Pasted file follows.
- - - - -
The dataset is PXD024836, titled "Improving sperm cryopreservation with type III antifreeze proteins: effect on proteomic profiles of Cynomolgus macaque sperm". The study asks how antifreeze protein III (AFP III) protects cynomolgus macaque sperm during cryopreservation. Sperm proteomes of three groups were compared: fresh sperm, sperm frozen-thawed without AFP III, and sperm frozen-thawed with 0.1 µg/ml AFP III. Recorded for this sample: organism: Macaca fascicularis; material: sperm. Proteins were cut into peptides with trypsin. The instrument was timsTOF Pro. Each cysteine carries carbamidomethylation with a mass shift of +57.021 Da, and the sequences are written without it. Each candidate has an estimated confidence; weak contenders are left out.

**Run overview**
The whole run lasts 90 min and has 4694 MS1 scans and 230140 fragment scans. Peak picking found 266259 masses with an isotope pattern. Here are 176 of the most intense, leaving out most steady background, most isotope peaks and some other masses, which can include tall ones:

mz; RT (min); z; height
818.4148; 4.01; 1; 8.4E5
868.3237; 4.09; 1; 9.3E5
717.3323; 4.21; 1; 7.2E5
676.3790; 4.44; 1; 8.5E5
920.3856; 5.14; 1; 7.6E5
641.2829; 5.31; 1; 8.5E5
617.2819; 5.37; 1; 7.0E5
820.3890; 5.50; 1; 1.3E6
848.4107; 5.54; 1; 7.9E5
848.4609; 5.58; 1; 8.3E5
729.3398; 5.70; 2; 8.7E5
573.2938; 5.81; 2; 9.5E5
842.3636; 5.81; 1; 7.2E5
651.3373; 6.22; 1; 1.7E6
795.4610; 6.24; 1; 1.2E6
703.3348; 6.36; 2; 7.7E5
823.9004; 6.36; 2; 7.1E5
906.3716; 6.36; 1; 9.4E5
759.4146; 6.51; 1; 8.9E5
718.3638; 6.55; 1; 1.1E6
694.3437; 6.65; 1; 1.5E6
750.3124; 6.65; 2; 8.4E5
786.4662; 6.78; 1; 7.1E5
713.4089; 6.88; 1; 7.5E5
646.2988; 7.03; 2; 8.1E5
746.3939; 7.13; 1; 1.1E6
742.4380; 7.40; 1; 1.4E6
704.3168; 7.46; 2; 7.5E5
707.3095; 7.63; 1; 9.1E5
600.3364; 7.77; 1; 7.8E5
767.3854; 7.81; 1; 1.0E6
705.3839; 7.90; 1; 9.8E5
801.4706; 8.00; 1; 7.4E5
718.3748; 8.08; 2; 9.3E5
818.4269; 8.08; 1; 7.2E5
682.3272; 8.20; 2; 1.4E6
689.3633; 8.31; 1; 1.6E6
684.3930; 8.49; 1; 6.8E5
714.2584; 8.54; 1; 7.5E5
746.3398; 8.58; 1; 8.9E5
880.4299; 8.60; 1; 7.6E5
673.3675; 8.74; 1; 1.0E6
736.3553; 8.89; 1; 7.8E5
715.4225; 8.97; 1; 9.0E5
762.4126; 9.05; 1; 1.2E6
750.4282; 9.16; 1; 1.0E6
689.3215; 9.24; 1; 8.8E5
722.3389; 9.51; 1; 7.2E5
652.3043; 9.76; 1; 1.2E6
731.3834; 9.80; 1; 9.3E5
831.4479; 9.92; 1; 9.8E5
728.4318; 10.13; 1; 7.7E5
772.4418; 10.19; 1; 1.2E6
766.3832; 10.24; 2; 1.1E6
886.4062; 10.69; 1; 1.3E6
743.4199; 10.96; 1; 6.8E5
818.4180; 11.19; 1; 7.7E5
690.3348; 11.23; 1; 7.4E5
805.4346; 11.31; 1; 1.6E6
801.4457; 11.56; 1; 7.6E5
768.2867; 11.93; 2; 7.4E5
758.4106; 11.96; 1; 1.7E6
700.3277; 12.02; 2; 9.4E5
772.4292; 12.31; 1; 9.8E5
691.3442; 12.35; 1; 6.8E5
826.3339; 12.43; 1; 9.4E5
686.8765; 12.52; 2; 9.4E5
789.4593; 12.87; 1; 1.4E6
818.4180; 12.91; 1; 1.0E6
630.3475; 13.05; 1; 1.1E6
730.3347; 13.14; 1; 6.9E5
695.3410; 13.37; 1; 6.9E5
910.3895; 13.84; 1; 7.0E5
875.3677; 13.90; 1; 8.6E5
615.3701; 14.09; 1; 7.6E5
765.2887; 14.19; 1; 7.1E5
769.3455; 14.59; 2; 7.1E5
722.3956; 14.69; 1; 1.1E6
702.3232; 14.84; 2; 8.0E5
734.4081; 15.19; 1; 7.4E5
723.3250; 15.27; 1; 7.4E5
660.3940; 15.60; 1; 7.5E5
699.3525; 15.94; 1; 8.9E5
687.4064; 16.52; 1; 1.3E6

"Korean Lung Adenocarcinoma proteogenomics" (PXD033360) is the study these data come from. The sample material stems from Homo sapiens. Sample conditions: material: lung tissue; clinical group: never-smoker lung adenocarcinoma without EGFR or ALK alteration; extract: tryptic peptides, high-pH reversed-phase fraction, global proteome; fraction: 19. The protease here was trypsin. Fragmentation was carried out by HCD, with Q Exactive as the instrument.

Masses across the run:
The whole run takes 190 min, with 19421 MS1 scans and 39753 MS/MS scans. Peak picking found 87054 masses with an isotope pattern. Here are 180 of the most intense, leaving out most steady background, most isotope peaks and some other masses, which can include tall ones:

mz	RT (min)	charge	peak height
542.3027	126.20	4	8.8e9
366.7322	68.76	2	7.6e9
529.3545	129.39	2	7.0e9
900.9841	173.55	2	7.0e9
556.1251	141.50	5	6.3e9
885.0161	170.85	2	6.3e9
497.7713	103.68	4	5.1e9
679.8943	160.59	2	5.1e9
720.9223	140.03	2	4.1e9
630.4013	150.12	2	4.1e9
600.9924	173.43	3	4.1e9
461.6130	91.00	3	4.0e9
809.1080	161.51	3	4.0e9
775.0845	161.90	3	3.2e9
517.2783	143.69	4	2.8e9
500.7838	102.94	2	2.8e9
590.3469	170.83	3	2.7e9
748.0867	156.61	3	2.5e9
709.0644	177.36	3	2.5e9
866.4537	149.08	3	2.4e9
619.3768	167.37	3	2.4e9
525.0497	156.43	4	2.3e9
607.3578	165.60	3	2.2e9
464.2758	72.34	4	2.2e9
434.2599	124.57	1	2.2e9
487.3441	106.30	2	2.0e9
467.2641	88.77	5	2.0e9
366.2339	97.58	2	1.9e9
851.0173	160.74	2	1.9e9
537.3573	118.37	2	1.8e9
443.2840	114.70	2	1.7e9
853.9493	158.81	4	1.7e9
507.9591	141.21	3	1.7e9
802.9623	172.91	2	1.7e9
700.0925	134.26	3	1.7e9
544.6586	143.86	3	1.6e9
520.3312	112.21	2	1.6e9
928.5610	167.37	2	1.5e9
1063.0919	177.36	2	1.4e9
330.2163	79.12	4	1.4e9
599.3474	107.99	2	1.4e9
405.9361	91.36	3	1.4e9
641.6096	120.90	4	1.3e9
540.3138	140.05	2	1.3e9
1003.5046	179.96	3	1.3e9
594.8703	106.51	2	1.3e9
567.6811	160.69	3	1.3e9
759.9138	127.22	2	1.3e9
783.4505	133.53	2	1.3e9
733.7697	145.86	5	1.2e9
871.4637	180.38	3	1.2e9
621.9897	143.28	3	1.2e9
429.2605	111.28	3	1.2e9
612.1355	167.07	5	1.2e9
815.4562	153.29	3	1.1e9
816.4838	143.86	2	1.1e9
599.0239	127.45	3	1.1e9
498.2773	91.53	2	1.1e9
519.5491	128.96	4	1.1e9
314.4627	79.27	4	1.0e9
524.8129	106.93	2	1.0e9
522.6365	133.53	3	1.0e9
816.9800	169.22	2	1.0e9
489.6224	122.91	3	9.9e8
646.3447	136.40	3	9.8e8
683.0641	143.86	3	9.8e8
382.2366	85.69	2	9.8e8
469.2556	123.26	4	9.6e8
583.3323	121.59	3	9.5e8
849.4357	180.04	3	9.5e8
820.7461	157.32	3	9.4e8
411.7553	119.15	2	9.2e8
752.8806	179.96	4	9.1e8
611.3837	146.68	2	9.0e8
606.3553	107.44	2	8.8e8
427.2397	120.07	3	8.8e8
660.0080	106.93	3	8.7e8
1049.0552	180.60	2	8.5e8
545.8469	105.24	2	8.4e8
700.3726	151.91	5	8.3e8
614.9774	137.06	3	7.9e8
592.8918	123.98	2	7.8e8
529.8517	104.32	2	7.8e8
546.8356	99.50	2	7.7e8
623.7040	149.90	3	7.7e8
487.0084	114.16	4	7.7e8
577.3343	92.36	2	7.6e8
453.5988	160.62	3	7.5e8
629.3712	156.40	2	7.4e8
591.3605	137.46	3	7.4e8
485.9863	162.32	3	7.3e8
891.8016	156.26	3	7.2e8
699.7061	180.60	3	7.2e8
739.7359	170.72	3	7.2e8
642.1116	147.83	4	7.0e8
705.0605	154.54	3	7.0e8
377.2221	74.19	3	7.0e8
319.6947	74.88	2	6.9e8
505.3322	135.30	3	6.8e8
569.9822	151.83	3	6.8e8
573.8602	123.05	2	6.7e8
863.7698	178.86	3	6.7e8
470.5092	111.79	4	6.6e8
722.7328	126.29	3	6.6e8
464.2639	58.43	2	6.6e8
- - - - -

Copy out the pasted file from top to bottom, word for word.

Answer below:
The dataset is PXD024836, titled "Improving sperm cryopreservation with type III antifreeze proteins: effect on proteomic profiles of Cynomolgus macaque sperm". The study asks how antifreeze protein III (AFP III) protects cynomolgus macaque sperm during cryopreservation. Sperm proteomes of three groups were compared: fresh sperm, sperm frozen-thawed without AFP III, and sperm frozen-thawed with 0.1 µg/ml AFP III. Recorded for this sample: organism: Macaca fascicularis; material: sperm. Proteins were cut into peptides with trypsin. The instrument was timsTOF Pro. Each cysteine carries carbamidomethylation with a mass shift of +57.021 Da, and the sequences are written without it. Each candidate has an estimated confidence; weak contenders are left out.

**Run overview**
The whole run lasts 90 min and has 4694 MS1 scans and 230140 fragment scans. Peak picking found 266259 masses with an isotope pattern. Here are 176 of the most intense, leaving out most steady background, most isotope peaks and some other masses, which can include tall ones:

mz; RT (min); z; height
818.4148; 4.01; 1; 8.4E5
868.3237; 4.09; 1; 9.3E5
717.3323; 4.21; 1; 7.2E5
676.3790; 4.44; 1; 8.5E5
920.3856; 5.14; 1; 7.6E5
641.2829; 5.31; 1; 8.5E5
617.2819; 5.37; 1; 7.0E5
820.3890; 5.50; 1; 1.3E6
848.4107; 5.54; 1; 7.9E5
848.4609; 5.58; 1; 8.3E5
729.3398; 5.70; 2; 8.7E5
573.2938; 5.81; 2; 9.5E5
842.3636; 5.81; 1; 7.2E5
651.3373; 6.22; 1; 1.7E6
795.4610; 6.24; 1; 1.2E6
703.3348; 6.36; 2; 7.7E5
823.9004; 6.36; 2; 7.1E5
906.3716; 6.36; 1; 9.4E5
759.4146; 6.51; 1; 8.9E5
718.3638; 6.55; 1; 1.1E6
694.3437; 6.65; 1; 1.5E6
750.3124; 6.65; 2; 8.4E5
786.4662; 6.78; 1; 7.1E5
713.4089; 6.88; 1; 7.5E5
646.2988; 7.03; 2; 8.1E5
746.3939; 7.13; 1; 1.1E6
742.4380; 7.40; 1; 1.4E6
704.3168; 7.46; 2; 7.5E5
707.3095; 7.63; 1; 9.1E5
600.3364; 7.77; 1; 7.8E5
767.3854; 7.81; 1; 1.0E6
705.3839; 7.90; 1; 9.8E5
801.4706; 8.00; 1; 7.4E5
718.3748; 8.08; 2; 9.3E5
818.4269; 8.08; 1; 7.2E5
682.3272; 8.20; 2; 1.4E6
689.3633; 8.31; 1; 1.6E6
684.3930; 8.49; 1; 6.8E5
714.2584; 8.54; 1; 7.5E5
746.3398; 8.58; 1; 8.9E5
880.4299; 8.60; 1; 7.6E5
673.3675; 8.74; 1; 1.0E6
736.3553; 8.89; 1; 7.8E5
715.4225; 8.97; 1; 9.0E5
762.4126; 9.05; 1; 1.2E6
750.4282; 9.16; 1; 1.0E6
689.3215; 9.24; 1; 8.8E5
722.3389; 9.51; 1; 7.2E5
652.3043; 9.76; 1; 1.2E6
731.3834; 9.80; 1; 9.3E5
831.4479; 9.92; 1; 9.8E5
728.4318; 10.13; 1; 7.7E5
772.4418; 10.19; 1; 1.2E6
766.3832; 10.24; 2; 1.1E6
886.4062; 10.69; 1; 1.3E6
743.4199; 10.96; 1; 6.8E5
818.4180; 11.19; 1; 7.7E5
690.3348; 11.23; 1; 7.4E5
805.4346; 11.31; 1; 1.6E6
801.4457; 11.56; 1; 7.6E5
768.2867; 11.93; 2; 7.4E5
758.4106; 11.96; 1; 1.7E6
700.3277; 12.02; 2; 9.4E5
772.4292; 12.31; 1; 9.8E5
691.3442; 12.35; 1; 6.8E5
826.3339; 12.43; 1; 9.4E5
686.8765; 12.52; 2; 9.4E5
789.4593; 12.87; 1; 1.4E6
818.4180; 12.91; 1; 1.0E6
630.3475; 13.05; 1; 1.1E6
730.3347; 13.14; 1; 6.9E5
695.3410; 13.37; 1; 6.9E5
910.3895; 13.84; 1; 7.0E5
875.3677; 13.90; 1; 8.6E5
615.3701; 14.09; 1; 7.6E5
765.2887; 14.19; 1; 7.1E5
769.3455; 14.59; 2; 7.1E5
722.3956; 14.69; 1; 1.1E6
702.3232; 14.84; 2; 8.0E5
734.4081; 15.19; 1; 7.4E5
723.3250; 15.27; 1; 7.4E5
660.3940; 15.60; 1; 7.5E5
699.3525; 15.94; 1; 8.9E5
687.4064; 16.52; 1; 1.3E6

"Korean Lung Adenocarcinoma proteogenomics" (PXD033360) is the study these data come from. The sample material stems from Homo sapiens. Sample conditions: material: lung tissue; clinical group: never-smoker lung adenocarcinoma without EGFR or ALK alteration; extract: tryptic peptides, high-pH reversed-phase fraction, global proteome; fraction: 19. The protease here was trypsin. Fragmentation was carried out by HCD, with Q Exactive as the instrument.

Masses across the run:
The whole run takes 190 min, with 19421 MS1 scans and 39753 MS/MS scans. Peak picking found 87054 masses with an isotope pattern. Here are 180 of the most intense, leaving out most steady background, most isotope peaks and some other masses, which can include tall ones:

mz	RT (min)	charge	peak height
542.3027	126.20	4	8.8e9
366.7322	68.76	2	7.6e9
529.3545	129.39	2	7.0e9
900.9841	173.55	2	7.0e9
556.1251	141.50	5	6.3e9
885.0161	170.85	2	6.3e9
497.7713	103.68	4	5.1e9
679.8943	160.59	2	5.1e9
720.9223	140.03	2	4.1e9
630.4013	150.12	2	4.1e9
600.9924	173.43	3	4.1e9
461.6130	91.00	3	4.0e9
809.1080	161.51	3	4.0e9
775.0845	161.90	3	3.2e9
517.2783	143.69	4	2.8e9
500.7838	102.94	2	2.8e9
590.3469	170.83	3	2.7e9
748.0867	156.61	3	2.5e9
709.0644	177.36	3	2.5e9
866.4537	149.08	3	2.4e9
619.3768	167.37	3	2.4e9
525.0497	156.43	4	2.3e9
607.3578	165.60	3	2.2e9
464.2758	72.34	4	2.2e9
434.2599	124.57	1	2.2e9
487.3441	106.30	2	2.0e9
467.2641	88.77	5	2.0e9
366.2339	97.58	2	1.9e9
851.0173	160.74	2	1.9e9
537.3573	118.37	2	1.8e9
443.2840	114.70	2	1.7e9
853.9493	158.81	4	1.7e9
507.9591	141.21	3	1.7e9
802.9623	172.91	2	1.7e9
700.0925	134.26	3	1.7e9
544.6586	143.86	3	1.6e9
520.3312	112.21	2	1.6e9
928.5610	167.37	2	1.5e9
1063.0919	177.36	2	1.4e9
330.2163	79.12	4	1.4e9
599.3474	107.99	2	1.4e9
405.9361	91.36	3	1.4e9
641.6096	120.90	4	1.3e9
540.3138	140.05	2	1.3e9
1003.5046	179.96	3	1.3e9
594.8703	106.51	2	1.3e9
567.6811	160.69	3	1.3e9
759.9138	127.22	2	1.3e9
783.4505	133.53	2	1.3e9
733.7697	145.86	5	1.2e9
871.4637	180.38	3	1.2e9
621.9897	143.28	3	1.2e9
429.2605	111.28	3	1.2e9
612.1355	167.07	5	1.2e9
815.4562	153.29	3	1.1e9
816.4838	143.86	2	1.1e9
599.0239	127.45	3	1.1e9
498.2773	91.53	2	1.1e9
519.5491	128.96	4	1.1e9
314.4627	79.27	4	1.0e9
524.8129	106.93	2	1.0e9
522.6365	133.53	3	1.0e9
816.9800	169.22	2	1.0e9
489.6224	122.91	3	9.9e8
646.3447	136.40	3	9.8e8
683.0641	143.86	3	9.8e8
382.2366	85.69	2	9.8e8
469.2556	123.26	4	9.6e8
583.3323	121.59	3	9.5e8
849.4357	180.04	3	9.5e8
820.7461	157.32	3	9.4e8
411.7553	119.15	2	9.2e8
752.8806	179.96	4	9.1e8
611.3837	146.68	2	9.0e8
606.3553	107.44	2	8.8e8
427.2397	120.07	3	8.8e8
660.0080	106.93	3	8.7e8
1049.0552	180.60	2	8.5e8
545.8469	105.24	2	8.4e8
700.3726	151.91	5	8.3e8
614.9774	137.06	3	7.9e8
592.8918	123.98	2	7.8e8
529.8517	104.32	2	7.8e8
546.8356	99.50	2	7.7e8
623.7040	149.90	3	7.7e8
487.0084	114.16	4	7.7e8
577.3343	92.36	2	7.6e8
453.5988	160.62	3	7.5e8
629.3712	156.40	2	7.4e8
591.3605	137.46	3	7.4e8
485.9863	162.32	3	7.3e8
891.8016	156.26	3	7.2e8
699.7061	180.60	3	7.2e8
739.7359	170.72	3	7.2e8
642.1116	147.83	4	7.0e8
705.0605	154.54	3	7.0e8
377.2221	74.19	3	7.0e8
319.6947	74.88	2	6.9e8
505.3322	135.30	3	6.8e8
569.9822	151.83	3	6.8e8
573.8602	123.05	2	6.7e8
863.7698	178.86	3	6.7e8
470.5092	111.79	4	6.6e8
722.7328	126.29	3	6.6e8
464.2639	58.43	2	6.6e8